September 22, 2011 (by Lieven Dewitte) - The U.S. Air Force ended the stand-down of all 170 jets after 12 incidents of pilots' experiencing hypoxia. With a mystery still swirling around why some pilots became light-headed while flying F-22 Raptors, the jets returned to the skies Wednesday nearly five months after the nation's fleet was grounded.
USAF F-22 block 35 #08-4162 seen at the Langley 2011 airshow on May 14th, 2011.
The fleet was put on stand-down in May over concerns about the system that delivered oxygen to pilots aboard the jets. That order came after 12 pilots reported hypoxia-like symptoms since 2008. Hypoxia is when the body does not receive enough oxygen.
The U.S. Air Force is now apparently satisfied that its F-22 Raptor stealth aircraft are safe to fly.
The USAF announcement did not explain whether the system has been changed but the plan includes these risk mitigation actions: rigorous inspections, training on life support systems, and continued data collection. "We now have enough insight from recent studies and investigations that a return to flight is prudent and appropriate," USAF Chief of Staff Gen. Norman Schwartz said. "We're managing the risks with our air crews, and we're continuing to study the F-22's oxygen systems and collect data to improve its performance."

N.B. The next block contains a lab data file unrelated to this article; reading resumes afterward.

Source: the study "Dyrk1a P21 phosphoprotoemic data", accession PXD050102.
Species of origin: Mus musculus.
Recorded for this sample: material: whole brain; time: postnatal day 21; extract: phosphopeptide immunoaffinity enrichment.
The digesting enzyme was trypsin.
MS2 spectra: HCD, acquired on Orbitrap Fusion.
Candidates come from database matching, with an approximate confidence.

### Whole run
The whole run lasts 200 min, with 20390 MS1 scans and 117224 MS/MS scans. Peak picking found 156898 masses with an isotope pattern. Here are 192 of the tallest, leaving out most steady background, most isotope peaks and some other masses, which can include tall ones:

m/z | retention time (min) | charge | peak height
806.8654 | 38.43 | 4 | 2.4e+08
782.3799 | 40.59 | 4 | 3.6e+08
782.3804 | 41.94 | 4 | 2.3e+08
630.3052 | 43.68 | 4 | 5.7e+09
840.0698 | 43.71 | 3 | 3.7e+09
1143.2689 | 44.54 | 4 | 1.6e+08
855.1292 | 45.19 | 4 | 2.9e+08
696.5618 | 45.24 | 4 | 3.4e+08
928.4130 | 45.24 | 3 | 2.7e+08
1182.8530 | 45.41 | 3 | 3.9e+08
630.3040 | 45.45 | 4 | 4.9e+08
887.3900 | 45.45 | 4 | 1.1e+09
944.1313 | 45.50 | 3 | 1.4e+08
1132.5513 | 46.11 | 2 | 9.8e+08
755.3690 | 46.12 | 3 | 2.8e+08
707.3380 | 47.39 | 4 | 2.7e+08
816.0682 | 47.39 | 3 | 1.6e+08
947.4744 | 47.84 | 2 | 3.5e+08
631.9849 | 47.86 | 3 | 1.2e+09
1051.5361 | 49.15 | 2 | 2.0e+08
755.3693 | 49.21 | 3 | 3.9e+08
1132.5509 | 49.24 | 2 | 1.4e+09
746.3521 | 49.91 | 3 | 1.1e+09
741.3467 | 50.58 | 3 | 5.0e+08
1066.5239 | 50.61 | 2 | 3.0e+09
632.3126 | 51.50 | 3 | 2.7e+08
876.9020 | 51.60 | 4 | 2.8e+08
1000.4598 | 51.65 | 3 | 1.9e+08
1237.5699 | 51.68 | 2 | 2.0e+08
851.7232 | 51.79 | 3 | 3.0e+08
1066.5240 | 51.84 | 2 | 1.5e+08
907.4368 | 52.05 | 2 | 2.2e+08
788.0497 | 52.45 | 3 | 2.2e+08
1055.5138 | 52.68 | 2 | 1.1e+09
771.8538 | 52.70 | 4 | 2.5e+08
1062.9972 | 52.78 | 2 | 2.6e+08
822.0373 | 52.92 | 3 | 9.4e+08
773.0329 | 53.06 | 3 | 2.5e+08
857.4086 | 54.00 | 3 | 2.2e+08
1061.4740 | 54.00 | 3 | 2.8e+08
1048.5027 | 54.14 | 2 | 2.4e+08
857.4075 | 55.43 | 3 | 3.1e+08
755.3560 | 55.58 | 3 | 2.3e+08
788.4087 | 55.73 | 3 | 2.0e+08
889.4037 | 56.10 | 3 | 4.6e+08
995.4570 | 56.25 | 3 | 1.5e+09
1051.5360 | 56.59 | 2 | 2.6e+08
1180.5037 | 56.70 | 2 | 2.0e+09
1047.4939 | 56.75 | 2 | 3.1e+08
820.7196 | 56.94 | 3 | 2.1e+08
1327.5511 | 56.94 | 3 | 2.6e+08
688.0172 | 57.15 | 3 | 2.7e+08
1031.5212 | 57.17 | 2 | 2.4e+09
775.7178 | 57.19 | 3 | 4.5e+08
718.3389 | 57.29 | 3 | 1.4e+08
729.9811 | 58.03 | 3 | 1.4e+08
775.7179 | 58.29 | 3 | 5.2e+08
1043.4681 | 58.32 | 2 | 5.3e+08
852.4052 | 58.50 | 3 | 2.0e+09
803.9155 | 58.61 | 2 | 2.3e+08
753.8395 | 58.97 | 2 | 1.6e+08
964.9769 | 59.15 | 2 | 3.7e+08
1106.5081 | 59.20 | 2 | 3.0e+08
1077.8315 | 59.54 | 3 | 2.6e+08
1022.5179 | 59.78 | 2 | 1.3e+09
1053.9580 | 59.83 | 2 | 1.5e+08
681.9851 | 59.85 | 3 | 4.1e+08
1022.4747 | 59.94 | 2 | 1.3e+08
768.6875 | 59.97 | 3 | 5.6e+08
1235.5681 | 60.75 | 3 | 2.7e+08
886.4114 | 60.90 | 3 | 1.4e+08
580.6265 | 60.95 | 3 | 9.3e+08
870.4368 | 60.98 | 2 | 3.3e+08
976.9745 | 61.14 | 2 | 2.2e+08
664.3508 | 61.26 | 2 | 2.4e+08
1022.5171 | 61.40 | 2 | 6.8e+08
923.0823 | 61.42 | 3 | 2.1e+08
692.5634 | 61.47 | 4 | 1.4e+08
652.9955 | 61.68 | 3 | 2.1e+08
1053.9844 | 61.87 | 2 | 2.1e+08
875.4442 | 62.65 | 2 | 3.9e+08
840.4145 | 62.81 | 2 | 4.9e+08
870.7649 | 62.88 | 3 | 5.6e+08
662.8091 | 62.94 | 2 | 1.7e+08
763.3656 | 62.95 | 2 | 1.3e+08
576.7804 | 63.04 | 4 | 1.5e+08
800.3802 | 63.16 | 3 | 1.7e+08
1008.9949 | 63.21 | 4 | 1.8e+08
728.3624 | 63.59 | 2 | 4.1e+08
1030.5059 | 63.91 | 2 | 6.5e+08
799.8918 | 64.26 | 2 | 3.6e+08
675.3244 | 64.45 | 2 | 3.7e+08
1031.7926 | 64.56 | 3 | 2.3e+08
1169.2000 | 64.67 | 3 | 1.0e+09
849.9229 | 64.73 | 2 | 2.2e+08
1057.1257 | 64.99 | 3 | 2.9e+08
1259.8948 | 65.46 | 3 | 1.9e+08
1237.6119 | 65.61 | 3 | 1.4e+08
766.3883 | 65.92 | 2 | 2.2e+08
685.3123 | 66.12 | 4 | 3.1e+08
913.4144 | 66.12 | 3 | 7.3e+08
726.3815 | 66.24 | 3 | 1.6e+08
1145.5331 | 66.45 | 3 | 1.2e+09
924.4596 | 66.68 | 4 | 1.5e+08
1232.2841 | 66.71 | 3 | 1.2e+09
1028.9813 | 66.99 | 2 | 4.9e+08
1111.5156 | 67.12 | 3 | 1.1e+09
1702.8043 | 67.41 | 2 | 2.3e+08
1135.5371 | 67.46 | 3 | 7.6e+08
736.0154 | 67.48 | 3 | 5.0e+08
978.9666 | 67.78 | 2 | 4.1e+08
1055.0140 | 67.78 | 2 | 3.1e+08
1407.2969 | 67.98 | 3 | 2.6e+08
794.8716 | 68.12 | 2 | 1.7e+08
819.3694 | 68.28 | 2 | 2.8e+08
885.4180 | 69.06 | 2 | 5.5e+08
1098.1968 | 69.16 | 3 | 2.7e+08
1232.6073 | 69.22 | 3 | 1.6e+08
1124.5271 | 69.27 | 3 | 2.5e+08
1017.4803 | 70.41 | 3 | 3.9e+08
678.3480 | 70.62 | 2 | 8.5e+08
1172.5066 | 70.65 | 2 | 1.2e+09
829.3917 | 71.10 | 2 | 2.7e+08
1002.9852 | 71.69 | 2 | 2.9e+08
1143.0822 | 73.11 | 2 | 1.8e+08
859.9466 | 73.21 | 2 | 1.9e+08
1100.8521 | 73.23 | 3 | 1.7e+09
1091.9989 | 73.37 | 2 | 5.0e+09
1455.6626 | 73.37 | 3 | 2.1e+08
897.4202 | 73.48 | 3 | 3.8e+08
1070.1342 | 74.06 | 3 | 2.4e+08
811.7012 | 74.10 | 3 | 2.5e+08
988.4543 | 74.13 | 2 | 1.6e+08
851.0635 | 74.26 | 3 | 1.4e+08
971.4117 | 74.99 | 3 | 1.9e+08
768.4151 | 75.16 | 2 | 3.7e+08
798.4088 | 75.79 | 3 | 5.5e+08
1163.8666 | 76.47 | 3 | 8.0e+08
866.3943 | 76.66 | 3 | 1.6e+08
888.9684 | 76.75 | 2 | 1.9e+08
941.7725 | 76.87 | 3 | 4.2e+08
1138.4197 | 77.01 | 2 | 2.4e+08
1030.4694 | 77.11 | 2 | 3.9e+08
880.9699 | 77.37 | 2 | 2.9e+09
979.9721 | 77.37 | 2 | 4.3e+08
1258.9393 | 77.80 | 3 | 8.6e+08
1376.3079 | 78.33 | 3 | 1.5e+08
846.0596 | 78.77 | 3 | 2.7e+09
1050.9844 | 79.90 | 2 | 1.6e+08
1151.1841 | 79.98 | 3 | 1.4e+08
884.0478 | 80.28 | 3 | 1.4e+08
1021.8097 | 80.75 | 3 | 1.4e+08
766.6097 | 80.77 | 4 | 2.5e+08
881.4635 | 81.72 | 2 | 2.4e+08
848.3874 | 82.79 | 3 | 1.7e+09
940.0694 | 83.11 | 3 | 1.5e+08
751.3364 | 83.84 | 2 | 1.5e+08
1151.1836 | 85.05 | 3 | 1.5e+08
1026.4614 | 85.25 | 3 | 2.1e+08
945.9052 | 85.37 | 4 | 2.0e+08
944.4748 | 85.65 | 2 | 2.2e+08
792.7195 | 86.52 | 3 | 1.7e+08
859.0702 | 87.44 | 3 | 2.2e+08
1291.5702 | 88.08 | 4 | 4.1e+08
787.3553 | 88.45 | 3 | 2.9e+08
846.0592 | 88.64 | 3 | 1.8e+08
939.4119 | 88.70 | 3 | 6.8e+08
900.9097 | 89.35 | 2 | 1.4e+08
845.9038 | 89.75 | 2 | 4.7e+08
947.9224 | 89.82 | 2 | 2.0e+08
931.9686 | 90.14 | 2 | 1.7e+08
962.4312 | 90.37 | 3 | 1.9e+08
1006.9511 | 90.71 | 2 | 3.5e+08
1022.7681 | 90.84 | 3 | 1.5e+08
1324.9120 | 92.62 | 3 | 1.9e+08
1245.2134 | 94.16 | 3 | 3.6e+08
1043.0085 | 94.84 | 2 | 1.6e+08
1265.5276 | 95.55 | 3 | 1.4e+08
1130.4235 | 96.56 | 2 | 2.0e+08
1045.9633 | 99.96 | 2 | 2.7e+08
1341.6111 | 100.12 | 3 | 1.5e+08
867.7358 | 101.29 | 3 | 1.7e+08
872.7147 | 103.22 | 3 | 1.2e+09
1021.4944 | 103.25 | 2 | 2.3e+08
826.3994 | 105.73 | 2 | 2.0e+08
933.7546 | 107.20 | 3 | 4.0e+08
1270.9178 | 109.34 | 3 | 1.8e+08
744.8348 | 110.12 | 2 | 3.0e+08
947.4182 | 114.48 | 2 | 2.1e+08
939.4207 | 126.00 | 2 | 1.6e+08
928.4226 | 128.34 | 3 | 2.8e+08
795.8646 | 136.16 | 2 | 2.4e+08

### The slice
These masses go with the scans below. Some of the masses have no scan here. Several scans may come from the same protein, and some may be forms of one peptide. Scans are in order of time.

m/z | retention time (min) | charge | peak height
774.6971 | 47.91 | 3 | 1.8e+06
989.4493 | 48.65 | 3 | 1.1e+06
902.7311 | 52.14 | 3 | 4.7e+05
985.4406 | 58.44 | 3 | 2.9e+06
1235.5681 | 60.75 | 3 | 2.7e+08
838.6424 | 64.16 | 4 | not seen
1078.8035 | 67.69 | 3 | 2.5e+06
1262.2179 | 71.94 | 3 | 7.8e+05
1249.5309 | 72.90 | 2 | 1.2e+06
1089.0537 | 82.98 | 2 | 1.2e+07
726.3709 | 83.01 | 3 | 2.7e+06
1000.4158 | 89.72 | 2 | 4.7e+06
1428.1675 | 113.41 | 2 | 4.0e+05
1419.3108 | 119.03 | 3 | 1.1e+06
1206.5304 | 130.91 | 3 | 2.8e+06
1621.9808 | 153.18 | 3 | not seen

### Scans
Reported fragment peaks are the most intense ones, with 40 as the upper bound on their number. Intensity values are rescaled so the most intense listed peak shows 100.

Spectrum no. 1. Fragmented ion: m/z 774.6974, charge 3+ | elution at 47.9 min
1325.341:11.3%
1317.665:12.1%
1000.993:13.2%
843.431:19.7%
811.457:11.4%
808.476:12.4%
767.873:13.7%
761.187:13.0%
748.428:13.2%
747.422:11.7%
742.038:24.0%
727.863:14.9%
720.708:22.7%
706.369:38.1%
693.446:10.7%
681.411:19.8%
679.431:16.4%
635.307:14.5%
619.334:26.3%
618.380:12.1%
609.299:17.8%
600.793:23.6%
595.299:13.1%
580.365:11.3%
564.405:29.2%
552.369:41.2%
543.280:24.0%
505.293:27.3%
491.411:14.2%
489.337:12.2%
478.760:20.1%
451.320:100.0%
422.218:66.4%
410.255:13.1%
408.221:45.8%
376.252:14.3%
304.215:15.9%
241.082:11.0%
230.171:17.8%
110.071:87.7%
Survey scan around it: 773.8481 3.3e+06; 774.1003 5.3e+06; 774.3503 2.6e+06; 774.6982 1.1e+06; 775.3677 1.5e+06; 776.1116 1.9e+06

The news release said an Air Force Scientific Advisory Board's report on the oxygen system will be released later this year. The return-to-fly plan "balances safety and the expedient qualification of pilots against the inherent risks of flying advanced combat aircraft," it states, adding that the entire F-22 fleet "will undergo an extensive inspection of the life support systems before returning to flight, with follow-on daily inspections."
The aircraft, which were introduced in 2005, are authorized to fly above 50,000 feet. Their pilots will use additional protective equipment and undergo baseline physiological tests, and the return-to-fly process will begin with instructor pilots and flight leads regaining their necessary proficiency, then follow with other F-22 wingmen.
They pilots also learned to recognize hypoxia-like symptoms that pilots sometimes experience at high altitudes.
"The symptoms you get are important to recognize, especially when you are in a single seat," said Col. Robert Garland, commandant of the Air Force Weapons School at Nellis. "Your fingers, your extremities get tingly and you experience a sense of euphoria, and your nose gets a little blue. Your body is being denied the oxygen it requires."
The F-22 Raptor was introduced in 2005, and it has flown more than 300 missions in support of Operation Noble Eagle and deployed on a rotational basis to the Pacific region and Southwest Asia.
The fleet is stationed at six bases: Joint BAse Elmendorf-Richardson, Ak.; Joint Base Pearl Harbor-Hickam, Hawaii; Joint Base Langley-Eustis, Va.; Nellis Air Force Base, Nev.; Holloman Air Force Base, N.M.; and Tyndall Air Force Base, Fla.